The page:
We may have complained about getting up at four in the morning to go to Phoenix, AZ. but once we were on the flight, our vacation had started. Flying was part of the vacation not like now where it is something to live through with great dread and anticipation. Was there a difference in first-class and economy? Sure, but either was fine. We always went economy (and we could stretch across 3-4 seats back then) until one day I think we begged our dad to try first class, it was a matter of twelve or eight dollars per person. It was hard to go back to economy after that.

First class had luscious, huge seats, especially for young adults, a printed menu with delicacies to choose from. I’m drooling just remembering them. Beef Wellington?Steak? Salmon? Really, really good, gourmet food. I remember one of the desserts, it was the ice-cream sundae cart approaching me. I saw mountains of vanilla ice cream come headed towards me. Near it was a huge silver bowl filled with whipped cream, hot fudge sauce, sprinkles and many other condiments. “Make your own sundae” in the best of times was good, but while flying through clouds? Heavenly.

I’d like to add to Mr. McKinley’s post that my ideal flight was boarding the TWA 747 that had a winding staircase to the lounge upstairs with comfortable soft and wide chairs and private window seats. I remember reading a book up there and feeling like hot, um, bananas!  That same trip, before landing, they served a snack before landing; it was the biggest, hero sandwich, I had ever seen, filled with possibly every kind of meat and cheese that existed. The enormity still bogs my mind. There were drinks or soda, snacks. How could flying NOT be part of the vacation, it was the greatest in relaxation; no one could reach you and why would anyone want to stay in touch on vacation? If you had told people back then that it would be a posdibilityin the future,they would have called security at the very least.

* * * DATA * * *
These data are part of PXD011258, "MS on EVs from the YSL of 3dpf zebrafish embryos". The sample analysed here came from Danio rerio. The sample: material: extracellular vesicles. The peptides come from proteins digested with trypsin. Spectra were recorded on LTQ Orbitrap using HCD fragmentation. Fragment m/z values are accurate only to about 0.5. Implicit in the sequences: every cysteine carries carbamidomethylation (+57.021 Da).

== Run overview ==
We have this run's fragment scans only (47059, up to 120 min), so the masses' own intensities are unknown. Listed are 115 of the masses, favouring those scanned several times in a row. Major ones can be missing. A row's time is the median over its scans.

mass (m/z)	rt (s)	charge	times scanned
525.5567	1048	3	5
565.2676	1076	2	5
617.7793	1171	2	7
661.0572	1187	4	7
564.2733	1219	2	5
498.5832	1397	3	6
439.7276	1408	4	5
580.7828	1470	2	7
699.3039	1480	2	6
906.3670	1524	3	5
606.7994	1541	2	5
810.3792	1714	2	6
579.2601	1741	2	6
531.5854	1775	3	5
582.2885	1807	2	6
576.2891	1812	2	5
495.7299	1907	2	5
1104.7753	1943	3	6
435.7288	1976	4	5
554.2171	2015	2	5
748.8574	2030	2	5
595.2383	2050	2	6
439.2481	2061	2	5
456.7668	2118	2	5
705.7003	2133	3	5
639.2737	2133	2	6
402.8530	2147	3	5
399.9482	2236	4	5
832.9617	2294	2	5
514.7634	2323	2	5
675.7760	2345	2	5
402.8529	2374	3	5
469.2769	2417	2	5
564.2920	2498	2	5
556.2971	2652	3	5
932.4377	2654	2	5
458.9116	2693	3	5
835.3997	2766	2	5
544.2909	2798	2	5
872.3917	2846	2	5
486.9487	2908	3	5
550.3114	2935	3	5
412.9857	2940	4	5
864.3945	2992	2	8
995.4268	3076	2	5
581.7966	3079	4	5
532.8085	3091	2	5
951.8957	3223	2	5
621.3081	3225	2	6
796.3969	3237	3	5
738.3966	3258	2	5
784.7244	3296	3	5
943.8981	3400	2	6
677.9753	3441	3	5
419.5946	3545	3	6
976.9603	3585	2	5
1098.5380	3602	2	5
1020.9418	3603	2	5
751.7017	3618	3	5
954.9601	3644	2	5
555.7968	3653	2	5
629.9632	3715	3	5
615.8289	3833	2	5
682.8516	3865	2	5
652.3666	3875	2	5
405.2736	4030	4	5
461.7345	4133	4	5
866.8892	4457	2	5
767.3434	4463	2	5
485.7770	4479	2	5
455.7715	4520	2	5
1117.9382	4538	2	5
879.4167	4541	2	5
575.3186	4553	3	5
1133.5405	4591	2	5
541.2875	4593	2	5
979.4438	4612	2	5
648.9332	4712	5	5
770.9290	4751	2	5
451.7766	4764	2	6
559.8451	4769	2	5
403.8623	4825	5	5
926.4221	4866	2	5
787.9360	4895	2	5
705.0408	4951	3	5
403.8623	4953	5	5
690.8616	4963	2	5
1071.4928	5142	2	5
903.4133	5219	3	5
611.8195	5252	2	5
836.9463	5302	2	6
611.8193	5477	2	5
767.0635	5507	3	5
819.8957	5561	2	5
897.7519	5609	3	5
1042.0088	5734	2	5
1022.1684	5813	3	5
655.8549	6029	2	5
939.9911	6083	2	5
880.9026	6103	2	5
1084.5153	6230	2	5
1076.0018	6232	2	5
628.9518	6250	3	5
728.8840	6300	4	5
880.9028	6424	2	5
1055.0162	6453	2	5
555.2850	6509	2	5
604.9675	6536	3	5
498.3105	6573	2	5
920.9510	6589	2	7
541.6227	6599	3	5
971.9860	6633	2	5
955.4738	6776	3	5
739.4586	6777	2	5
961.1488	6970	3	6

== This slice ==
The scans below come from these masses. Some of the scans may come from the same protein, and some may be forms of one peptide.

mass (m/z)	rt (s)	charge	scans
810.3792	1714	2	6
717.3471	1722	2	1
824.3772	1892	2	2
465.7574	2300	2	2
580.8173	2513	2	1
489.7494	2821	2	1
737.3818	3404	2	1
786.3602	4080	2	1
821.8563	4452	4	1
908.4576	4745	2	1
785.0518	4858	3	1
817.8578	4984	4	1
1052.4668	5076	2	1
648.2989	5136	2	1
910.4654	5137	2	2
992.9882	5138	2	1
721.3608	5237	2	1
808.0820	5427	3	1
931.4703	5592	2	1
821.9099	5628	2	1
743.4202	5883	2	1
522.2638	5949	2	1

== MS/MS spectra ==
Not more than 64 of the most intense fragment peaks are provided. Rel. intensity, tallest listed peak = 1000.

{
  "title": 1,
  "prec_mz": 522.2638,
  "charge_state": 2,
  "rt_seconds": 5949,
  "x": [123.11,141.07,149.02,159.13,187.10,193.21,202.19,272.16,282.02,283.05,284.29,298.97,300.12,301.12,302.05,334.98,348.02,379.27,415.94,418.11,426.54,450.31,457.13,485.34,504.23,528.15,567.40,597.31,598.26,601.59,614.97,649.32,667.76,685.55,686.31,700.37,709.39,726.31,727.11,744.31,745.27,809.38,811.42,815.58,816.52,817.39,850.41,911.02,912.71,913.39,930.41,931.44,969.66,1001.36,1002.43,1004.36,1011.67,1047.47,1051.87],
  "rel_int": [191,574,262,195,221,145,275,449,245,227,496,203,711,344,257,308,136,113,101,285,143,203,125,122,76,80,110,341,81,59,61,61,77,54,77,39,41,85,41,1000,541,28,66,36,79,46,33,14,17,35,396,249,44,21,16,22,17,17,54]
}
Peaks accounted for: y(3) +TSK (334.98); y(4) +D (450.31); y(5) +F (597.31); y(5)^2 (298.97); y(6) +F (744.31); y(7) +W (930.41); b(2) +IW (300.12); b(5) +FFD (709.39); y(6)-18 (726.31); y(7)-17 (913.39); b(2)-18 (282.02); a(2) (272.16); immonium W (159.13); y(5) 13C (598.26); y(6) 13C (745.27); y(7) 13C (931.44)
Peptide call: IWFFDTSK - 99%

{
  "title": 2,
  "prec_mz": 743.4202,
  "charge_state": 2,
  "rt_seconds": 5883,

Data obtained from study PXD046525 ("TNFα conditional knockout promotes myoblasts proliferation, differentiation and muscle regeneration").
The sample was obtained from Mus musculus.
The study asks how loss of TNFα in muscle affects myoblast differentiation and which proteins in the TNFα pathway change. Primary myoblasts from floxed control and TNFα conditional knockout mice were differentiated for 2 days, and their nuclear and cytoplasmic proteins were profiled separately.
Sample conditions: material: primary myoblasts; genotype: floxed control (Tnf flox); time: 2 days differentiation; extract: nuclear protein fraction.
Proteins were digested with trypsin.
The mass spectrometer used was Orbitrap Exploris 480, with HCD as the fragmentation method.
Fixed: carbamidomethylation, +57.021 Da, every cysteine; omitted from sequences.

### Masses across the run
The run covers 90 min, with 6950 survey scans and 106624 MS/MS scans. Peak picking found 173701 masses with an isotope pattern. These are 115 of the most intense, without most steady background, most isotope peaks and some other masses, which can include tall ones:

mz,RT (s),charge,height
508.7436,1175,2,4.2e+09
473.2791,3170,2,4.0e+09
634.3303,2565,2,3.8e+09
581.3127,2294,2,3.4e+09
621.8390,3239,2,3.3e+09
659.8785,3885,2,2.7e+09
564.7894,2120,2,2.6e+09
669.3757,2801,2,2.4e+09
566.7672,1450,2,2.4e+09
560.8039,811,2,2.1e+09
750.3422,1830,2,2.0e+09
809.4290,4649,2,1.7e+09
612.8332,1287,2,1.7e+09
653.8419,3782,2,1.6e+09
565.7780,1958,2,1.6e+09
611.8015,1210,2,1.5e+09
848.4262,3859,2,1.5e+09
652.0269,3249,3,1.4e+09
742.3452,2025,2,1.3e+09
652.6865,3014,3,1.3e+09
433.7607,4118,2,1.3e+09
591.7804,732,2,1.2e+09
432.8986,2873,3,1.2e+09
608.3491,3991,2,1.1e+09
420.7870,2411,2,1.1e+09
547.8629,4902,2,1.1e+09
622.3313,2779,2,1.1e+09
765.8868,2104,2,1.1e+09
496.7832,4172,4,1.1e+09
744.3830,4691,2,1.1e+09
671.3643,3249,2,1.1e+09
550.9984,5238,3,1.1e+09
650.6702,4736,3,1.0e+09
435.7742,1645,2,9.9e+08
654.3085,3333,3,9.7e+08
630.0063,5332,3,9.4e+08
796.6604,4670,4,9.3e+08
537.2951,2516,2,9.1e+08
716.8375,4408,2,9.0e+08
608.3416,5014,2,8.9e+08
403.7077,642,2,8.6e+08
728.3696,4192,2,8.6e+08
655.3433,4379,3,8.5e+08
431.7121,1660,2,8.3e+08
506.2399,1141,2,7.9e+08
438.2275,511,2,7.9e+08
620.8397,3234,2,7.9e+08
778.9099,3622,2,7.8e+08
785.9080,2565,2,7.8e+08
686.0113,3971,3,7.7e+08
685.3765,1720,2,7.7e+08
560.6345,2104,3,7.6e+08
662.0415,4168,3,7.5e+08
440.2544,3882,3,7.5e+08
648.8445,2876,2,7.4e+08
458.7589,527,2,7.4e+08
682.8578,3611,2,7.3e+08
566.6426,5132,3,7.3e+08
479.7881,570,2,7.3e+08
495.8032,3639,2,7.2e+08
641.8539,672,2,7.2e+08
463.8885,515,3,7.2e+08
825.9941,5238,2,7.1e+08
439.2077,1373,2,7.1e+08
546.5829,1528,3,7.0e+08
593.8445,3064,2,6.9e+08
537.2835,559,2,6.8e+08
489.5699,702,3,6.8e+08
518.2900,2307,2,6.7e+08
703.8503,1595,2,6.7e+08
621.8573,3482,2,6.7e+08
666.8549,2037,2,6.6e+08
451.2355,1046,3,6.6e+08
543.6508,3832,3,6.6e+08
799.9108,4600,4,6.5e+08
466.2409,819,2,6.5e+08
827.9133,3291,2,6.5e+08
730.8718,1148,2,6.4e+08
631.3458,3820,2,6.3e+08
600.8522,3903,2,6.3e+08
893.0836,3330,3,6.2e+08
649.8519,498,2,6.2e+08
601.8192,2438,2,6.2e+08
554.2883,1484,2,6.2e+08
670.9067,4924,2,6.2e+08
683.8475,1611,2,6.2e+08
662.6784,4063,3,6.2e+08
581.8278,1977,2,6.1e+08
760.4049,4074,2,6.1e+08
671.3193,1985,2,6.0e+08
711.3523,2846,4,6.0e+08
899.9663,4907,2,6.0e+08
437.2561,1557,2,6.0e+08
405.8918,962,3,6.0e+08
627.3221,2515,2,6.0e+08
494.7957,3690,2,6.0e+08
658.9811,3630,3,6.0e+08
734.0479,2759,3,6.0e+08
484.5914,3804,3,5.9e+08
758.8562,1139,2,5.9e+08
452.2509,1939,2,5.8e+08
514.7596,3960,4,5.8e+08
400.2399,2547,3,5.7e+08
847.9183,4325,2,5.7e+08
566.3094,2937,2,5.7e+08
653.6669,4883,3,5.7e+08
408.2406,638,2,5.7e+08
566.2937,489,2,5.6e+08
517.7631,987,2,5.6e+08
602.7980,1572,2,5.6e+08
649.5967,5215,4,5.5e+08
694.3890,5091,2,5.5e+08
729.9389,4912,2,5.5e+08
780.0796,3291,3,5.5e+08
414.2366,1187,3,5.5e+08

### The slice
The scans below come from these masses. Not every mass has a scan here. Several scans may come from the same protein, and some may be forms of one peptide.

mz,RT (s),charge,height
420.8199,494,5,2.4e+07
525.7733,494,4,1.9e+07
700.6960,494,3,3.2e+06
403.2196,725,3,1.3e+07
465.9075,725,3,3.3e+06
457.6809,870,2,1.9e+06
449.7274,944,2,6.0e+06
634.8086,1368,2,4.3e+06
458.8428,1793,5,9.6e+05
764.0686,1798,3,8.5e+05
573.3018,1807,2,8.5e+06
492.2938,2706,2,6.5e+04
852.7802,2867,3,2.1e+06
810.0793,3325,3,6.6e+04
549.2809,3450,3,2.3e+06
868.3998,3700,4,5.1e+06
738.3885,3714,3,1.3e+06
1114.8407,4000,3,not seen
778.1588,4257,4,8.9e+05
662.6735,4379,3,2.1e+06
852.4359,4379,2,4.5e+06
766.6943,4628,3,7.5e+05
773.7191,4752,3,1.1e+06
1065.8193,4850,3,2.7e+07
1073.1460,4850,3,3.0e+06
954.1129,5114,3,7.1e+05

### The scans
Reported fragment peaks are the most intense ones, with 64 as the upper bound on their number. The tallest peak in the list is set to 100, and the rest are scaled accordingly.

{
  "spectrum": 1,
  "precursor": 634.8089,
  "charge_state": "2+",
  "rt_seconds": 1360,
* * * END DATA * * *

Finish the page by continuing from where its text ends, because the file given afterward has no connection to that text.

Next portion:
I don’t know when it started but slowly the airline industry disintegrated. There was no more food (gasp) you had to pay separately for everything, even bags and suitcases. People didn’t treat you like royalty anymore. After 9/11 the whole world changed and it will never be the same again. Some people refused to fly after that forever. I wasn’t thrilled with the aspect of flying but I flew many times. It became a horribly, long, painful process. I am personally grateful for the TSA agents that check and recheck but it is hard work for them. Nobody seems to appreciate what they are doing all day long or at night. Not fun for us either but still…

I will probably fly again at some point but it isn’t something that I look forward to doing. The point of relaxation does not begin at the airport but probably a day after you have reached your destination. Is it worth it? I’ve always thought it was but as time goes on I think more about it. I was so very lucky to see so many countries when I was a kid, I know I didn’t appreciate it then. It will never be the same and that is one dreadful loss. I’m glad my dad is no longer on this earth to witness travel the way it is now, he would be horrified, as those of us who remember “the good old days” are.

* a few sentences were used in the comment section for the NYT on Mr. McKinley’s wonderful article.